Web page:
If nothing else, President Joe Biden can claim to have had the courage to end US involvement in a war that his predecessors all knew was going nowhere. But his erratic handling of the trauma of the last two weeks
shredded his reputation as a foreign policy expert and safe pair of hands, and left millions of Afghans again in the hands of the fundamentalist Taliban and their even more extreme adversaries in the country's ISIS franchise.
Tens of thousands of Afghans who worked with NATO troops and Western diplomats fear execution
. Somewhere in Afghanistan are around 250 US citizens
who wanted to leave but couldn't. But over 122,000 Americans, Afghans and people of other nationalities
were rescued in one of the biggest airlifts in history.
America is mourning its last casualties of the war — 13 troops killed by a suicide bomber
last week as they tried to organize the evacuation of Afghan refugees. The deaths of more than 170 locals in the same blast reflect the long-running lopsided toll of a war that has claimed far more Afghan civilians than Westerners.
Meanwhile, the idea touted by Biden in Europe that "America is back
" is being questioned by allies, who sense a continuation of some of ex-President Donald Trump's isolationist tendencies.
All of these events have unfolded with such staggering speed and intensity that it's difficult to assess their lasting impact on the Biden presidency and global geopolitics. There is a definite feeling in the US that this is the end of a chapter that opened at 8.46 a.m. on September 11, 2001, when a hijacked jet careened into the World Trade Center.
But it's a case of back to the future: When Biden marks the 20th anniversary of those attacks next month, the Taliban
will be celebrating their control of a country where they once hosted Osama bin Laden and al Qaeda.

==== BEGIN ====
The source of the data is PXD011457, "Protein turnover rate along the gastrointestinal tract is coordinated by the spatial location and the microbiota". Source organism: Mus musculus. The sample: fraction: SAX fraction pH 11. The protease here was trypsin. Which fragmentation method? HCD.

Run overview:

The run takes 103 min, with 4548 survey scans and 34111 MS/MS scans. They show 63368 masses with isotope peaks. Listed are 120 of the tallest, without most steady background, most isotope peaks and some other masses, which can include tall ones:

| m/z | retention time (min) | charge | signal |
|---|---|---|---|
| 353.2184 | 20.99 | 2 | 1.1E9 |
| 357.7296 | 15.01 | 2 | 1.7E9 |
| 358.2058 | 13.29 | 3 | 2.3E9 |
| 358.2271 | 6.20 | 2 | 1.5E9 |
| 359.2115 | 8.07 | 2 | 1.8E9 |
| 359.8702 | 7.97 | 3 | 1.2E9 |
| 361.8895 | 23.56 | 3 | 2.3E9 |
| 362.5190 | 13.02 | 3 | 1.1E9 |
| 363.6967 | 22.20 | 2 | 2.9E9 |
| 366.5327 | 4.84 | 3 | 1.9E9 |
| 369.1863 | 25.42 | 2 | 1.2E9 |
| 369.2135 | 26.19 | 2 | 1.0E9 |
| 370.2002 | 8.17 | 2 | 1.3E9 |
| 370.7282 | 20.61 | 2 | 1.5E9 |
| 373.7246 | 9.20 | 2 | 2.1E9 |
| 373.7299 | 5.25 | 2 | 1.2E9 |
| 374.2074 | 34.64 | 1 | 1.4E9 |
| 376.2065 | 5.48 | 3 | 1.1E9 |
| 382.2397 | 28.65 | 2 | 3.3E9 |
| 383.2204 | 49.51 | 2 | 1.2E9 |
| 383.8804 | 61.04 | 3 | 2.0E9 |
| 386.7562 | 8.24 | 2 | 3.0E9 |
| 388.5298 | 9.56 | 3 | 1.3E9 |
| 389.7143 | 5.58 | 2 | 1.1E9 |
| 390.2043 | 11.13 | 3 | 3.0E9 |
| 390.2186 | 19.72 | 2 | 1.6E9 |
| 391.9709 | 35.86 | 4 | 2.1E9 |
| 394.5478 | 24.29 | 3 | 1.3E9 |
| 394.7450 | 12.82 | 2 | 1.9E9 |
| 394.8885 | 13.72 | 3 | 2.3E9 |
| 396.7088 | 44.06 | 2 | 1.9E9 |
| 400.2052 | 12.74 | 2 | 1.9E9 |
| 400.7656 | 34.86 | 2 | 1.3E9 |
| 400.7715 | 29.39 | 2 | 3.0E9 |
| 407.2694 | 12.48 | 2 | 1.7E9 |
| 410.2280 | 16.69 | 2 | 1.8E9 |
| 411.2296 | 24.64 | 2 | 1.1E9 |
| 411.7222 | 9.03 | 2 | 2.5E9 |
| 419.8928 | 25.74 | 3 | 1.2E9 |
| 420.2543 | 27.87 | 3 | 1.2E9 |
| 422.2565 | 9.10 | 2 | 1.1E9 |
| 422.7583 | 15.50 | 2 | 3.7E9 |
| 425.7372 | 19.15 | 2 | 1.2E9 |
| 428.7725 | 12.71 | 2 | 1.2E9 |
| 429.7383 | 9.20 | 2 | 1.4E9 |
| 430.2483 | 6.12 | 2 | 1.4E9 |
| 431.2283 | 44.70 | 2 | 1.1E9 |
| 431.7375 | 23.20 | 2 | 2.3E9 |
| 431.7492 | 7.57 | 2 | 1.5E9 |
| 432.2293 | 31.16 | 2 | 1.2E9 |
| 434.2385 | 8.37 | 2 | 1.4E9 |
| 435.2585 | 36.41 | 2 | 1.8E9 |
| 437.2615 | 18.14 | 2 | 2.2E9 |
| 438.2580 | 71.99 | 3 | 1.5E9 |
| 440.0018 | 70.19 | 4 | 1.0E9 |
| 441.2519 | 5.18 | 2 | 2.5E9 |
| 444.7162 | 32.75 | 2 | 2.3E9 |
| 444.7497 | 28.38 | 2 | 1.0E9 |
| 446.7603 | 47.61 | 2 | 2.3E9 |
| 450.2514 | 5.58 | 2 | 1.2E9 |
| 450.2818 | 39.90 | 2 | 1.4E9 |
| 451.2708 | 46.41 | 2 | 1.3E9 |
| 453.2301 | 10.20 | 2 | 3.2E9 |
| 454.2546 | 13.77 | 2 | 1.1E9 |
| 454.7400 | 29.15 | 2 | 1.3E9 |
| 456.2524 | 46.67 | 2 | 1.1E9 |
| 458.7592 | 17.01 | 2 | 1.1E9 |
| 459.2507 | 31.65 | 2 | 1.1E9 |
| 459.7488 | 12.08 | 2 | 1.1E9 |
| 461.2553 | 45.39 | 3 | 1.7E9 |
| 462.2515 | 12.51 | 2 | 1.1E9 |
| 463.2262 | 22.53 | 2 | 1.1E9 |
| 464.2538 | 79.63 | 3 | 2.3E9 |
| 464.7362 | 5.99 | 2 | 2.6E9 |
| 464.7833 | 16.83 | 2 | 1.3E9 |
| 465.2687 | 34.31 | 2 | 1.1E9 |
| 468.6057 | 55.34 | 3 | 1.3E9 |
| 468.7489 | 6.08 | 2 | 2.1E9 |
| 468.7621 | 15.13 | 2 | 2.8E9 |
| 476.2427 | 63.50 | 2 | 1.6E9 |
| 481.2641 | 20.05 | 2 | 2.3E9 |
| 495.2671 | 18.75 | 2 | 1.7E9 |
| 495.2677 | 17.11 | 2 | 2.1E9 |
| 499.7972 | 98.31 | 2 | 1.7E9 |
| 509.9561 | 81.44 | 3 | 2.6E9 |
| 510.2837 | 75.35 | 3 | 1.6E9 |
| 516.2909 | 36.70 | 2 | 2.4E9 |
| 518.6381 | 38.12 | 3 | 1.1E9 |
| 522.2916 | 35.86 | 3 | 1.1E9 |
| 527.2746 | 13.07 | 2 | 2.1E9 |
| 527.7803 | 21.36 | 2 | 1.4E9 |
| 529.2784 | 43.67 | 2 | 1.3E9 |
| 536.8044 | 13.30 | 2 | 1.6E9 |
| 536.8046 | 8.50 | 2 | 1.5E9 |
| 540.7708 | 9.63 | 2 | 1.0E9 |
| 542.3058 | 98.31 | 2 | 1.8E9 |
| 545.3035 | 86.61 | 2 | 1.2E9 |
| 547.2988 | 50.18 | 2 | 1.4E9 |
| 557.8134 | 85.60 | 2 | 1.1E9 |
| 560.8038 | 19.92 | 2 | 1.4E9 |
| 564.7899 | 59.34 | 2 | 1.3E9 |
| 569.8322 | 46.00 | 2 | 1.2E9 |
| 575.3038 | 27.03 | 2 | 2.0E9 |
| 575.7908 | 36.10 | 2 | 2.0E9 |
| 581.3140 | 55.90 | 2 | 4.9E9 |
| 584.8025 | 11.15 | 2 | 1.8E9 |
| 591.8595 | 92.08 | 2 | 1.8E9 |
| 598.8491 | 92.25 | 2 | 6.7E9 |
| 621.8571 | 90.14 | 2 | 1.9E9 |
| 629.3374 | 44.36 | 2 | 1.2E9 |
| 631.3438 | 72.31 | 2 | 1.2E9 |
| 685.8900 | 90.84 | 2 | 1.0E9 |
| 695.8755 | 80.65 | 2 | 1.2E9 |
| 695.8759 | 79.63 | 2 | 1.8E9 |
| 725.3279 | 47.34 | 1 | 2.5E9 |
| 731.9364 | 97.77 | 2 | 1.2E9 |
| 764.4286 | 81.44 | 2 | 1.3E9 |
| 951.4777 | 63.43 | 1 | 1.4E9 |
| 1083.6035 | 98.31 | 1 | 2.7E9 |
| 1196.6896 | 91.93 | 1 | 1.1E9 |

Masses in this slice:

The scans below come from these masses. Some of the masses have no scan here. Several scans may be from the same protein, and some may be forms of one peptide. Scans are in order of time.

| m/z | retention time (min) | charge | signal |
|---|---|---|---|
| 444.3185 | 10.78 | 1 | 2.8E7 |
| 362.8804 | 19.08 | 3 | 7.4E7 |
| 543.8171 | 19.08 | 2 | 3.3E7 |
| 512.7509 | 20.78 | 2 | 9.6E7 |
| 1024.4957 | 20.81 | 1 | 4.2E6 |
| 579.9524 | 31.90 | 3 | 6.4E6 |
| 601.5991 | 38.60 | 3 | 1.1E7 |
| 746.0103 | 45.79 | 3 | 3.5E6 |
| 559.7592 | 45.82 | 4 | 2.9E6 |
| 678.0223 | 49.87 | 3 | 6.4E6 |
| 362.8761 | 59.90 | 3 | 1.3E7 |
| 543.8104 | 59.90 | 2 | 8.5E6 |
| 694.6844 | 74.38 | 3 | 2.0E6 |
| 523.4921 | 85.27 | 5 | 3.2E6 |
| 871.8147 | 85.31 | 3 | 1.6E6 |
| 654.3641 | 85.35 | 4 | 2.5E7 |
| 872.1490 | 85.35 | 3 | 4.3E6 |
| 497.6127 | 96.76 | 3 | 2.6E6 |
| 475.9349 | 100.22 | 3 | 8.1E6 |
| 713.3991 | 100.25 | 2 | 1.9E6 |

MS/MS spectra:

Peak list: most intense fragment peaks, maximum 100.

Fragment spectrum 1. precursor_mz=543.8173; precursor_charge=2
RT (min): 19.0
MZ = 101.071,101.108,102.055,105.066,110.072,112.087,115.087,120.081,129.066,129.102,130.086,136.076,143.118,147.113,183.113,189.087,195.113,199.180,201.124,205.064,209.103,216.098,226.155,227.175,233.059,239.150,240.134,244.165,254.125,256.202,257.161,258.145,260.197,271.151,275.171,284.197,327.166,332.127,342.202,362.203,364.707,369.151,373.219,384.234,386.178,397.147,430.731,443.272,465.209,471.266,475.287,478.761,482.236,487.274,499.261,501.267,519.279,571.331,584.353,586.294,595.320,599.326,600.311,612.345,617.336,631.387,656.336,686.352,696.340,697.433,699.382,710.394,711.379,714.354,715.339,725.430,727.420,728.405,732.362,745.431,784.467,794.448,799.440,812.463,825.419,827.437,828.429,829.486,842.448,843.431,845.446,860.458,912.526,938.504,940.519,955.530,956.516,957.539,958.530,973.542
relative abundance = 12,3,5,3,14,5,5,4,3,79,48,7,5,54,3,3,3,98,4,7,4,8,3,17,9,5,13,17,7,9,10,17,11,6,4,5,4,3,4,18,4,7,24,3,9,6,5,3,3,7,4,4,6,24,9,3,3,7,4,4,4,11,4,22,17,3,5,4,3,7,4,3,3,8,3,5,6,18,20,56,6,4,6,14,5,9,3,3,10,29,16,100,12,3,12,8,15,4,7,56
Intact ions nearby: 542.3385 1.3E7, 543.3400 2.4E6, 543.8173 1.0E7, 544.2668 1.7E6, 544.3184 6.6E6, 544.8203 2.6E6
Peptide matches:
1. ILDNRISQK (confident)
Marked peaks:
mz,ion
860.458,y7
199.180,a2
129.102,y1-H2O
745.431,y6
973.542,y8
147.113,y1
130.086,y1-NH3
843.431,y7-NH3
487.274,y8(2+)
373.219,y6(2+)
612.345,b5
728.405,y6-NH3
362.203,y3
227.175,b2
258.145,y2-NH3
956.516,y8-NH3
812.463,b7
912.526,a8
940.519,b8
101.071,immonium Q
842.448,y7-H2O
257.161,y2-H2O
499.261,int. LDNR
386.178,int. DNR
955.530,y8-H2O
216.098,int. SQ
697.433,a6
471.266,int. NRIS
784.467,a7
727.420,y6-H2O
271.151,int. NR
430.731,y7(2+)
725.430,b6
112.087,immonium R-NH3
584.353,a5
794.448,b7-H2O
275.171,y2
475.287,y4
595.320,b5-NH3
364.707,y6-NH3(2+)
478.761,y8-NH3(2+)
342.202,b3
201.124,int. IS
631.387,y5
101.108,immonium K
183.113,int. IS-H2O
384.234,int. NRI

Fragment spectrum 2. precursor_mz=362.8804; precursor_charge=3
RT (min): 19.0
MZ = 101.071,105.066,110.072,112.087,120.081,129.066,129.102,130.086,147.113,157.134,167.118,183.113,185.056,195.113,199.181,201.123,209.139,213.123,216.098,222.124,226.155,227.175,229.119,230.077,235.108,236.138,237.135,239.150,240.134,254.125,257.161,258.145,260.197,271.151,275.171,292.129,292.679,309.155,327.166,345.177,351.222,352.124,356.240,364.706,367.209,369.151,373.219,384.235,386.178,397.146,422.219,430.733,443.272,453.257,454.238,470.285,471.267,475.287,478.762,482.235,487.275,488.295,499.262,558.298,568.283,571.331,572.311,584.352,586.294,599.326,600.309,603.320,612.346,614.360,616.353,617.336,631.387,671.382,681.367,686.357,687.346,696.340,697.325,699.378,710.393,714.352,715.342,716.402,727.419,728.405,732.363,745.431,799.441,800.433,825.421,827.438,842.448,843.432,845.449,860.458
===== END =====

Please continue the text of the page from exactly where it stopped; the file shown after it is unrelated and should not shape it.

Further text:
Off the list again
The United States is no longer "safe."
That at least is the conclusion of the European Union, which is advising its 27 member states to slap travel restrictions back
on Americans as the pandemic rages stateside.
The move underscores just how hopes for a resumption of something like normal life were scuppered this summer by the surging Delta variant. The US is again recording an average of more than 150,000 new cases of Covid-19 every day.
The Europeans haven't exactly hidden frustration that the US didn't reciprocate their earlier step of lifting curbs on American travelers when the pandemic appeared to be easing -- in fact, Biden reimposed limits on Europeans
entering the US. But the European recommendation that Americans be dropped from member countries' "safe lists" isn't as strict as it sounds: Individual nations still may set their own policies toward Americans, who pour billions of tourist dollars into the bloc's economy every year.
And vaccinated Americans are still likely to be welcome, as noted Jen Psaki, the press secretary of a White House that has spent months pleading with Americans to save themselves, with free and safe inoculations. "The fastest path to reopening travel is for people to get vaccinated, to mask up and slow the spread of the deadly virus," she said.
Psaki also hinted at the way that more sustainable travel links might be maintained reciprocally between the US and EU, including strengthened testing and proof of vaccinations with limited exceptions. But Washington isn't in any hurry, even though the US appears to pose more of a threat of infection to Europeans than the other way around.
For one thing, after Afghanistan, Biden can't afford any more missteps. Even a small chance of letting some new variant onto US soil is probably not worth the risk.